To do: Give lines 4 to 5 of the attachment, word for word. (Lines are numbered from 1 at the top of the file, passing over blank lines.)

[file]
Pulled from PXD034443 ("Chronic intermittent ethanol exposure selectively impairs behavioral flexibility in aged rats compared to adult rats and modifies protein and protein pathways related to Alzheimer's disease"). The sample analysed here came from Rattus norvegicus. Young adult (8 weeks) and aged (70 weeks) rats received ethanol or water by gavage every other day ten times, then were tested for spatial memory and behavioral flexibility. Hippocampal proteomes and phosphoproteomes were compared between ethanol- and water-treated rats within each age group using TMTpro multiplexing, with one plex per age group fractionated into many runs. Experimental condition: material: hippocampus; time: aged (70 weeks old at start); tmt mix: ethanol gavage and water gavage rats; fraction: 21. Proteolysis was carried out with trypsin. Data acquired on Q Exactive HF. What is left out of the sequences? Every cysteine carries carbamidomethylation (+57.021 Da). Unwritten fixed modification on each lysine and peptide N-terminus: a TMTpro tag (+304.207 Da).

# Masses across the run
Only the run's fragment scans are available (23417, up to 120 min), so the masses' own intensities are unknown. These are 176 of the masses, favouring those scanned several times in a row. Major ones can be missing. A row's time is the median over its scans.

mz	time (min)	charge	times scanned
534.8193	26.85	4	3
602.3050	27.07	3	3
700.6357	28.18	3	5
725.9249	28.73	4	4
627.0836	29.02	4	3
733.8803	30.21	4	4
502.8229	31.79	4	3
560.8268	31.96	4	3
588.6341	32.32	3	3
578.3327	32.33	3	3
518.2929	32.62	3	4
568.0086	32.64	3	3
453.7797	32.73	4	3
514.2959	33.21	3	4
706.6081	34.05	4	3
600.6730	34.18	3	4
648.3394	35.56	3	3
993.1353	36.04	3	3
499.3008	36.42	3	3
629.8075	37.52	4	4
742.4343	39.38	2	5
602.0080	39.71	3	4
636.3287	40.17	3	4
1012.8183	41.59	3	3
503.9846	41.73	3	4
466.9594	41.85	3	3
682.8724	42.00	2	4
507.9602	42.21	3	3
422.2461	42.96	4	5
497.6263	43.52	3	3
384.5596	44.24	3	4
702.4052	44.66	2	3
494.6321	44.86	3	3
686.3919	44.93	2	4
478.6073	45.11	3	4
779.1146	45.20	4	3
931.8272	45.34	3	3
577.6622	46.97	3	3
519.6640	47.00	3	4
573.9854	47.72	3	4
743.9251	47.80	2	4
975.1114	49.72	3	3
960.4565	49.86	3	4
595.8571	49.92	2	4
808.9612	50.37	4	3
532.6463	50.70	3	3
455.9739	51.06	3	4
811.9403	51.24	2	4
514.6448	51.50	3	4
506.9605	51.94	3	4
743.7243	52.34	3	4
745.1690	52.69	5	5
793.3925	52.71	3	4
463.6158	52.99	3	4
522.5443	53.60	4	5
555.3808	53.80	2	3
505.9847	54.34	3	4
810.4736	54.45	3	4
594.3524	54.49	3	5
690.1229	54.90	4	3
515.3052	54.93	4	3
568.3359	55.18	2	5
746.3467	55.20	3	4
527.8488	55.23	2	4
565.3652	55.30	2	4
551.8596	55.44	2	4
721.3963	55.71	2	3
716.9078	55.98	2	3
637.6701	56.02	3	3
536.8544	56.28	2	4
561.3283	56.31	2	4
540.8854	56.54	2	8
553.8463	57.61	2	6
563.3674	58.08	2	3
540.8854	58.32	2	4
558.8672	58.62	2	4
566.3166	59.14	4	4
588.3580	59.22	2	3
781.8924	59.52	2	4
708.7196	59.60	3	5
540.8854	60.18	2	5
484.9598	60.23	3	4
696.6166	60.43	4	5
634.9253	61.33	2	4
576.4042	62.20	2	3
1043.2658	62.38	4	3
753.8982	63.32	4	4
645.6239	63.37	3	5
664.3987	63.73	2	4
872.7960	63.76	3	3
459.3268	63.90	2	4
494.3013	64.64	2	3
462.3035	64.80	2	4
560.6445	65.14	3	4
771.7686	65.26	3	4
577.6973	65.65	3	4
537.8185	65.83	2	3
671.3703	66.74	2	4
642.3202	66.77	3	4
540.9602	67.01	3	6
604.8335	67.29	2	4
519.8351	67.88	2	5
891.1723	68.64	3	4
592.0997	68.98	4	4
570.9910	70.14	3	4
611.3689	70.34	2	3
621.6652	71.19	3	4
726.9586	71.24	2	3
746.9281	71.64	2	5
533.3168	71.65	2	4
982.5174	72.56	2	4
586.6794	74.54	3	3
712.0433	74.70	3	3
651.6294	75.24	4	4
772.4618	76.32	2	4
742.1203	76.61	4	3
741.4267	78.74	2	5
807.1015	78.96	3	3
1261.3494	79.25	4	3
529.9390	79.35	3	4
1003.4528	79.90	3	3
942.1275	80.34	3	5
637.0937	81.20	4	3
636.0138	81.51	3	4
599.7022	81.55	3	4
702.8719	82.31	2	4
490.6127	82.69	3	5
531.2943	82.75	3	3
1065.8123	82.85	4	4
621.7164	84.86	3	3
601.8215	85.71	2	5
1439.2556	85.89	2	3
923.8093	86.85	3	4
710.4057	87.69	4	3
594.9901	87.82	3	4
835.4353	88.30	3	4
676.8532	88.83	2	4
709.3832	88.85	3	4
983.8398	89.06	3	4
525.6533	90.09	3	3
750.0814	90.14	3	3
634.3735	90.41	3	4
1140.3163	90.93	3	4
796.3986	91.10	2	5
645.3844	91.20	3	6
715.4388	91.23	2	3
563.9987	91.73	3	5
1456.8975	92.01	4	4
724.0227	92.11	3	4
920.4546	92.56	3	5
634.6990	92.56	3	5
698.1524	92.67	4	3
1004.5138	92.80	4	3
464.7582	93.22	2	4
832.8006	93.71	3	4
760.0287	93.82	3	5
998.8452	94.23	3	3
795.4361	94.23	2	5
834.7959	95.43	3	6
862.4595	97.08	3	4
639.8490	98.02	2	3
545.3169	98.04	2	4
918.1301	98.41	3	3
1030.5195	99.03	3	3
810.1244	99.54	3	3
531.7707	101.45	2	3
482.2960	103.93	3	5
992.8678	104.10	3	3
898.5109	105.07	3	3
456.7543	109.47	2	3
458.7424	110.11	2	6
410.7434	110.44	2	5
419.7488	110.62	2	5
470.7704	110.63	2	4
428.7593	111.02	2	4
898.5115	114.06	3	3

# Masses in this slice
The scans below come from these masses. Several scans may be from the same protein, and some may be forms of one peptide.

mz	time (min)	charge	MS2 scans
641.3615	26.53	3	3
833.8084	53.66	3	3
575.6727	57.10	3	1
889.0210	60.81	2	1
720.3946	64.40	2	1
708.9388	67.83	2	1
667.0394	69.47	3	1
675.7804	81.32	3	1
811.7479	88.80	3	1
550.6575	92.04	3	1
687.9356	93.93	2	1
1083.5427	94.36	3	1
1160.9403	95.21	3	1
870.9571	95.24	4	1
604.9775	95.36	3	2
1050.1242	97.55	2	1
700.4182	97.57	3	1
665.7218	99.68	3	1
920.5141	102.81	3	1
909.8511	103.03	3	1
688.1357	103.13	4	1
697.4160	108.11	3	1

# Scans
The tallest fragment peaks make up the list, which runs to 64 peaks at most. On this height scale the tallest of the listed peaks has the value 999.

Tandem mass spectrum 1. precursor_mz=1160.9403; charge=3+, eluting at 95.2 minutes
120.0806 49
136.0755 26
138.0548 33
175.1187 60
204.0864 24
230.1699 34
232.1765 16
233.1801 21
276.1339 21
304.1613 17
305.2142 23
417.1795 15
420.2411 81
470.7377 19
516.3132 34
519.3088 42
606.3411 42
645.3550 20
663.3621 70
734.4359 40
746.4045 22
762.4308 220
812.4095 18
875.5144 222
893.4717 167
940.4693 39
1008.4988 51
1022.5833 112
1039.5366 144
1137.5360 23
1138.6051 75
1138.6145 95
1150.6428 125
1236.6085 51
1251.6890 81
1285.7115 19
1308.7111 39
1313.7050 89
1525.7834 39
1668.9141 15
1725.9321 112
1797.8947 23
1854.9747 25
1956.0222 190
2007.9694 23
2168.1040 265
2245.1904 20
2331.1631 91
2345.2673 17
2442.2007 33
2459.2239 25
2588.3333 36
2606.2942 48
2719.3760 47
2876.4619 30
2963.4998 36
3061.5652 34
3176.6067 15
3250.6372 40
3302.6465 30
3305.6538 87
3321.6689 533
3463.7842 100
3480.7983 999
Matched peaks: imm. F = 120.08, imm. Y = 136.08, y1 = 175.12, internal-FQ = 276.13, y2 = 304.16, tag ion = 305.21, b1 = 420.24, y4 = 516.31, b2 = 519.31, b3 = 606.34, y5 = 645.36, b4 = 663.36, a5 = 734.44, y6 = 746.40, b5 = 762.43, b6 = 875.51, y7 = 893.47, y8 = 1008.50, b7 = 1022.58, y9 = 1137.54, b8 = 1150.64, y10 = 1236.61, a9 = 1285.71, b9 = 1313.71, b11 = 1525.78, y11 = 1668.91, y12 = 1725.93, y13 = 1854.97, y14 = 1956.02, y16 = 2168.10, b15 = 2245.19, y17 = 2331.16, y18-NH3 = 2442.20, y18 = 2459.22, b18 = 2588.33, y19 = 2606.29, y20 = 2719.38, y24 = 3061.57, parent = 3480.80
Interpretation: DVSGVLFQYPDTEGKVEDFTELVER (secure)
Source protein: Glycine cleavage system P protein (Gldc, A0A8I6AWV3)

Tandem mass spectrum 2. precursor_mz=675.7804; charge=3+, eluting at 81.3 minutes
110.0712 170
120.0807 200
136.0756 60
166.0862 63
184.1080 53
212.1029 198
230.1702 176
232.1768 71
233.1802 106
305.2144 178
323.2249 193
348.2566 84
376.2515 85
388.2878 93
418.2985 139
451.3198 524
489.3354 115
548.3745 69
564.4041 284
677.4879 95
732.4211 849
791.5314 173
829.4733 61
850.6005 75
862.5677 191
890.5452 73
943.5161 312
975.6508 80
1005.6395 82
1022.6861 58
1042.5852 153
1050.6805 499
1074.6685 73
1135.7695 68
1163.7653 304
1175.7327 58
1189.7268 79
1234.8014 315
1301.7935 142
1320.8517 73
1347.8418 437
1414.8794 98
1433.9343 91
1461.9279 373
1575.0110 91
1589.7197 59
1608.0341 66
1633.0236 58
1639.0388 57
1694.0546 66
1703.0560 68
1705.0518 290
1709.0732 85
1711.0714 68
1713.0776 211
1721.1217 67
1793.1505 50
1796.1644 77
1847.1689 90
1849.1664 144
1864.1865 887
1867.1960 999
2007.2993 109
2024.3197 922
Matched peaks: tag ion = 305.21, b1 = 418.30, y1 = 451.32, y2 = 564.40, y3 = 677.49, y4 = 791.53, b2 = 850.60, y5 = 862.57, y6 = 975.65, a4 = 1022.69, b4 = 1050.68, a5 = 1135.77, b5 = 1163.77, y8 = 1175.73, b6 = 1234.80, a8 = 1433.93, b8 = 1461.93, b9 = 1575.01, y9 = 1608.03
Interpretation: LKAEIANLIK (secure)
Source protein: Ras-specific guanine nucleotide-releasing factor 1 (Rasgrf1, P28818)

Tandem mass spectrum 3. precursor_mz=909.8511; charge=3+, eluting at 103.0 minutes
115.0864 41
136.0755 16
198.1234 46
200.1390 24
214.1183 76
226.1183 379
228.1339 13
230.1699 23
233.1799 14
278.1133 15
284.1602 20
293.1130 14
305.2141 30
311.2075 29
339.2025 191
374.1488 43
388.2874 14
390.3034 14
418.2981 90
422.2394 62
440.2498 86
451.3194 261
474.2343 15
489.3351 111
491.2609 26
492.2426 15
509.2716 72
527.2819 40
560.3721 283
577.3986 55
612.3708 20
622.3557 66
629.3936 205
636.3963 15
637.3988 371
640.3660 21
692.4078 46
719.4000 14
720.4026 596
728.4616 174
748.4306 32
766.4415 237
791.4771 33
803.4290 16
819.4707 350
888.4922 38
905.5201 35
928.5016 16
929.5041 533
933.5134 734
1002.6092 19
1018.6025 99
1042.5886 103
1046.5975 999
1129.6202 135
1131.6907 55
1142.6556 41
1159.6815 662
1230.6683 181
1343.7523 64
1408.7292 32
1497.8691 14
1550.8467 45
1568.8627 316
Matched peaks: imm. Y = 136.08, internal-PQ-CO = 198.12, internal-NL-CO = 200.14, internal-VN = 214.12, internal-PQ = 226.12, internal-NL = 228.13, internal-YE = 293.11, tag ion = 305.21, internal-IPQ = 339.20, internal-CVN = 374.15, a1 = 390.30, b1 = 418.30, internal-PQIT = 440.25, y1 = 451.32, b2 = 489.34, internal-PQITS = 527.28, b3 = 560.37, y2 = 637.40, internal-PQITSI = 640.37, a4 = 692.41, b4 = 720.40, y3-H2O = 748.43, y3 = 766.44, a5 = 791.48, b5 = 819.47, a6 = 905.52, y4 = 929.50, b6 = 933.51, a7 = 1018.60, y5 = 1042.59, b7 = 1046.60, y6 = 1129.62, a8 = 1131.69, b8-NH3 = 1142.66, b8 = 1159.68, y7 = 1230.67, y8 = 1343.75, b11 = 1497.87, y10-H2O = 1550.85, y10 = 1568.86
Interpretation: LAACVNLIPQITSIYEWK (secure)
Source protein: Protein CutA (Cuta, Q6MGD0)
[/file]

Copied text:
mz	time (min)	charge	times scanned
534.8193	26.85	4	3